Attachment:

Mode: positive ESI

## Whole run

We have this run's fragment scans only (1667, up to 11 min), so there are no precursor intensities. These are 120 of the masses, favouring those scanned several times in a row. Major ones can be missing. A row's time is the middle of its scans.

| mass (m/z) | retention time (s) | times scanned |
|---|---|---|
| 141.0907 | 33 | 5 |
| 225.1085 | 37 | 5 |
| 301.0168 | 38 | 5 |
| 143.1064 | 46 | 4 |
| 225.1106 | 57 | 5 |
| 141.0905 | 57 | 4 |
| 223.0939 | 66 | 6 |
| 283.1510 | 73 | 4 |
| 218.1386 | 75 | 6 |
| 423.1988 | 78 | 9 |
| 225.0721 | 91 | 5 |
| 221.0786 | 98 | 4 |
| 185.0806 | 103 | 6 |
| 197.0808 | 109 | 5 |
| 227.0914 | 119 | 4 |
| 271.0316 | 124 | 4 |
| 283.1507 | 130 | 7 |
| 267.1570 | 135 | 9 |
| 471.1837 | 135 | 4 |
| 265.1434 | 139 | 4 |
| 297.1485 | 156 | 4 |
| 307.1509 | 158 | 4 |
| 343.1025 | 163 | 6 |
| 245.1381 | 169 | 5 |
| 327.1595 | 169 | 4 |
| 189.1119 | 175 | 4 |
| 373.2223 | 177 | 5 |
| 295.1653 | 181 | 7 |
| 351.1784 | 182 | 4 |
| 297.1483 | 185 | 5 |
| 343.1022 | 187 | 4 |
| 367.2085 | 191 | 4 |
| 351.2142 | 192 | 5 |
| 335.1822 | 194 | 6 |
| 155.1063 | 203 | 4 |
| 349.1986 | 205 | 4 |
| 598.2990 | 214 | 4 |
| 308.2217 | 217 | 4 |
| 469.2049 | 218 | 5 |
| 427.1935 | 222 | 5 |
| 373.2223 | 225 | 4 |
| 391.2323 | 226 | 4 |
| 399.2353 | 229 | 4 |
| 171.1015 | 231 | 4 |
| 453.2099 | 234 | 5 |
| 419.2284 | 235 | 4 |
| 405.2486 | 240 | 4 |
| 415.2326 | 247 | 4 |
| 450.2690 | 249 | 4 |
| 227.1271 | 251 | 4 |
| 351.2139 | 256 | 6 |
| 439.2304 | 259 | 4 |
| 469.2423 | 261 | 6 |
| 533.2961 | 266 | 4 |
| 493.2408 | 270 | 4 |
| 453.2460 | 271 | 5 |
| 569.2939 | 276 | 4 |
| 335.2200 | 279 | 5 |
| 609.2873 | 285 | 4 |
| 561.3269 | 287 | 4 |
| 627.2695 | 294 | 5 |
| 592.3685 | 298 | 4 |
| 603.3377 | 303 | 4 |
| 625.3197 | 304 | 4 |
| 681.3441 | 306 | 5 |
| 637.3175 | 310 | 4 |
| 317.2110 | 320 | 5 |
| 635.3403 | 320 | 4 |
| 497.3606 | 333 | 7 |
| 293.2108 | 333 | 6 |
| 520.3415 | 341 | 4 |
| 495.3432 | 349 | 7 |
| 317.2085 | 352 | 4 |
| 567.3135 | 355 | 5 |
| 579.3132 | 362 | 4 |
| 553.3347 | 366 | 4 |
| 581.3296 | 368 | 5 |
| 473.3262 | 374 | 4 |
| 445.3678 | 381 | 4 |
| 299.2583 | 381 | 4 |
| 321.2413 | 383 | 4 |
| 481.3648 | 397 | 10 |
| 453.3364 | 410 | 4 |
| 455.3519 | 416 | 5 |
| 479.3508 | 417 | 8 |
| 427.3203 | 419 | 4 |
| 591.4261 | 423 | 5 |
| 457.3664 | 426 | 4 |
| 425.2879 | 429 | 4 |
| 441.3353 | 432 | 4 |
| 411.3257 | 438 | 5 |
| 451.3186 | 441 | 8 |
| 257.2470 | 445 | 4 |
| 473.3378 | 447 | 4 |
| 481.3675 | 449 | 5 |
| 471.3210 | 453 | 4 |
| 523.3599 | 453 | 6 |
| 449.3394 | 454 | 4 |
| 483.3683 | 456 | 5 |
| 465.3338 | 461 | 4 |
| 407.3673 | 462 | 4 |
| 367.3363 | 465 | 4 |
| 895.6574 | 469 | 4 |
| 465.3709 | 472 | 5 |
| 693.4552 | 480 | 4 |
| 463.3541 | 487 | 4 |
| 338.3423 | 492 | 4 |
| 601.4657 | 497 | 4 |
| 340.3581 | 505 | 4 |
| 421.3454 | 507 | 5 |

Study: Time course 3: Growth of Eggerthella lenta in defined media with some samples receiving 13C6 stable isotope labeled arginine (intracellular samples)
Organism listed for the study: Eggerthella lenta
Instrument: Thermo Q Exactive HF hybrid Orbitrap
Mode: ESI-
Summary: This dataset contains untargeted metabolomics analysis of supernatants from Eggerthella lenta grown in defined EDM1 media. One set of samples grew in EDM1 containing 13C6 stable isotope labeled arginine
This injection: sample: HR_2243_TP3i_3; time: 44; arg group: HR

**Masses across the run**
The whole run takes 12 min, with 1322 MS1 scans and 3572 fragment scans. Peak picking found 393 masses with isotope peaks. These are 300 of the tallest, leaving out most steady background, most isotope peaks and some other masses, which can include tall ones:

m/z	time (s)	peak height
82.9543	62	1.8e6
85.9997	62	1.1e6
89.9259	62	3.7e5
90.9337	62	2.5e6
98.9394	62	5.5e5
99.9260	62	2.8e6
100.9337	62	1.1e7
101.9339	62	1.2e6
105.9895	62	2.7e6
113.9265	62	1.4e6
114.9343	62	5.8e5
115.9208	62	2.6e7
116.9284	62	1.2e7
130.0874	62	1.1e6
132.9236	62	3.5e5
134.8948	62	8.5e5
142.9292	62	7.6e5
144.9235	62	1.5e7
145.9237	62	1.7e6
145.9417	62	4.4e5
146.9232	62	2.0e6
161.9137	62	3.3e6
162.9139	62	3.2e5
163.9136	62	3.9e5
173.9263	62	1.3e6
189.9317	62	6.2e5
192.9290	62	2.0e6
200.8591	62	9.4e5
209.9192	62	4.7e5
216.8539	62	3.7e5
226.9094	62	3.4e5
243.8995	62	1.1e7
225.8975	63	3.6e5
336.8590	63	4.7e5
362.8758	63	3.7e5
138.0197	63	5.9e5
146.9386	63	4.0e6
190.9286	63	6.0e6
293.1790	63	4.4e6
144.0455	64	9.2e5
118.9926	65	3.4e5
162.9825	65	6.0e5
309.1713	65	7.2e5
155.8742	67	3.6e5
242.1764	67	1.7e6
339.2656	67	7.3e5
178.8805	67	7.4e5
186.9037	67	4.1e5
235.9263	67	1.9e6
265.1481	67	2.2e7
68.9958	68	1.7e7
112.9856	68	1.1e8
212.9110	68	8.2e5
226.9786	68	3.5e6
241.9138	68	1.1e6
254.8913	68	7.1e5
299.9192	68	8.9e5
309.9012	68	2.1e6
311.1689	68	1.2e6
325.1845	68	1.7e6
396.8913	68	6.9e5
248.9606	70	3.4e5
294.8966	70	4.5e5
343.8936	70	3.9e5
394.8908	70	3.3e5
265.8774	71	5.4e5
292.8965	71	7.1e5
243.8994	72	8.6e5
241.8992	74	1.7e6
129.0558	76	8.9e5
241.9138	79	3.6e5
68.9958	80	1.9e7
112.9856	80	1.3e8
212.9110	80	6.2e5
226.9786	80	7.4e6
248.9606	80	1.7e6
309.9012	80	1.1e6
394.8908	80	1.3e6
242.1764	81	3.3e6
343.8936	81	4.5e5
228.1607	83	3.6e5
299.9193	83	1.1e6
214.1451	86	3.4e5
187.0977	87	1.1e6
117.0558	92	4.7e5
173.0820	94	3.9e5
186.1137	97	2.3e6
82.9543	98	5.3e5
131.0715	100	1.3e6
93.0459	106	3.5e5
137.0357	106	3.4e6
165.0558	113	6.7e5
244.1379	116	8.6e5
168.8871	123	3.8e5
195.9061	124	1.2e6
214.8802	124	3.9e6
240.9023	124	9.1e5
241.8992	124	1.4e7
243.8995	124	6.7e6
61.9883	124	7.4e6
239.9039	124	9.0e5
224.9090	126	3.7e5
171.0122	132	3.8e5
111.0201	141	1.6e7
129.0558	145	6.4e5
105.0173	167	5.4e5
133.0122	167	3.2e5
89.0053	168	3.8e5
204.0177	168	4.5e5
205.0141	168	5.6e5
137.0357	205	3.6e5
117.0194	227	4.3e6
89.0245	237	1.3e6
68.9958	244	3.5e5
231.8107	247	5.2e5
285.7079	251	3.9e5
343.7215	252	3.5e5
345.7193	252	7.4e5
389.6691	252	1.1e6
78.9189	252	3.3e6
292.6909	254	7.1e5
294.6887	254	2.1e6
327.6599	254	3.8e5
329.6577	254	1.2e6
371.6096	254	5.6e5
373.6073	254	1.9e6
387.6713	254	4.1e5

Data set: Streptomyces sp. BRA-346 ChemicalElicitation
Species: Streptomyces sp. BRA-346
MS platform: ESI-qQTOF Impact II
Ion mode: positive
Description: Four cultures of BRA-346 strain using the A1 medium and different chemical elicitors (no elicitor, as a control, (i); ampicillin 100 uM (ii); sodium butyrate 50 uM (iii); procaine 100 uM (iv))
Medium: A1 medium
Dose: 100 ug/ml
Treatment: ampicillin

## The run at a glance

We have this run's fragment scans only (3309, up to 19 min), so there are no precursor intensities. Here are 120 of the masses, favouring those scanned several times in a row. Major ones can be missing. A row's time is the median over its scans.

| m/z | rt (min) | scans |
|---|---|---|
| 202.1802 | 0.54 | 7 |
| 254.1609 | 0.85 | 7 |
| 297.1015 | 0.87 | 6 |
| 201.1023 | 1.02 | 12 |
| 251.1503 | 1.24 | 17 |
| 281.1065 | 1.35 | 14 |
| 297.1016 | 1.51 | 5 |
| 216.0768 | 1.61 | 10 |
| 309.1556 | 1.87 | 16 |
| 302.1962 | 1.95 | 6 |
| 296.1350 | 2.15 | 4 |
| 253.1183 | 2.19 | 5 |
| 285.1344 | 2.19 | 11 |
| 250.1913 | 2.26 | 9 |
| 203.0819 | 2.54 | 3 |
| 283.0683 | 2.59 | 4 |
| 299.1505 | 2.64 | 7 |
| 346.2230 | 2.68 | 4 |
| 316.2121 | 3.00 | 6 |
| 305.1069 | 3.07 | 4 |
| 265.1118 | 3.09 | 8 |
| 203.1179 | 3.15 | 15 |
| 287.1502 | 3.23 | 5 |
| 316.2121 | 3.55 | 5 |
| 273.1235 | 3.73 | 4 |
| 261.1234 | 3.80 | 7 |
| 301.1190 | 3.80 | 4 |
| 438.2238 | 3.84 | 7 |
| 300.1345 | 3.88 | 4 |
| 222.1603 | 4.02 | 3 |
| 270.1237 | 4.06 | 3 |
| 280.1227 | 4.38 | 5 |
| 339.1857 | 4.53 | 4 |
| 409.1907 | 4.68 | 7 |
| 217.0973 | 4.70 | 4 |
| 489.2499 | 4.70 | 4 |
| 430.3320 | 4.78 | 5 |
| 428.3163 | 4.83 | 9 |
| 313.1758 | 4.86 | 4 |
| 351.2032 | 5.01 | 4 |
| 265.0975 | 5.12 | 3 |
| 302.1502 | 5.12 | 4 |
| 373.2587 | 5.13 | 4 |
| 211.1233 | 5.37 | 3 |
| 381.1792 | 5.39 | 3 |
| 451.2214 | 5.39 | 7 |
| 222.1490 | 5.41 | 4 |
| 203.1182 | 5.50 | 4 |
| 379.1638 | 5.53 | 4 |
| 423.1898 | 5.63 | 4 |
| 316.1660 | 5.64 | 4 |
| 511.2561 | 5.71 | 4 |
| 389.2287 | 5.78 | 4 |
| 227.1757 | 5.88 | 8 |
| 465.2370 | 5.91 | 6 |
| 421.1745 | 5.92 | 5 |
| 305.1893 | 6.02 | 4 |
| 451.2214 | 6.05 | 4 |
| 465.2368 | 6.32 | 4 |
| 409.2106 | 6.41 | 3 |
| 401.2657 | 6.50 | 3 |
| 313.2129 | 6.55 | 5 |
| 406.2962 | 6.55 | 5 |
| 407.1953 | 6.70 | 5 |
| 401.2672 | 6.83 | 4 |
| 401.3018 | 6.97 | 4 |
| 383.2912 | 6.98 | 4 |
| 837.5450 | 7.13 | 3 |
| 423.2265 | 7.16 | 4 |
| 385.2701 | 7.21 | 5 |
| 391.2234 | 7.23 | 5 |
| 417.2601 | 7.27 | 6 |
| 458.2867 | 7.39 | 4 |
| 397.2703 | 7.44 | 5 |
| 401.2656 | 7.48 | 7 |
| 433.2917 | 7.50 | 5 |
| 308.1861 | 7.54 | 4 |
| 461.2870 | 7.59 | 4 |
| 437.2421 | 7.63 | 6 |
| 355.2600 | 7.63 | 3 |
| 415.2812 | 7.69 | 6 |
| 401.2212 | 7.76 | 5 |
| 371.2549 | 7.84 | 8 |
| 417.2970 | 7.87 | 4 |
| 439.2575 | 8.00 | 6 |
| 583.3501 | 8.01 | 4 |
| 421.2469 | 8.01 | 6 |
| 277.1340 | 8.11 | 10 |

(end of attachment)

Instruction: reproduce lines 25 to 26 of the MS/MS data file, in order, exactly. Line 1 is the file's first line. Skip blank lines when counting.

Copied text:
| 265.1434 | 139 | 4 |
| 297.1485 | 156 | 4 |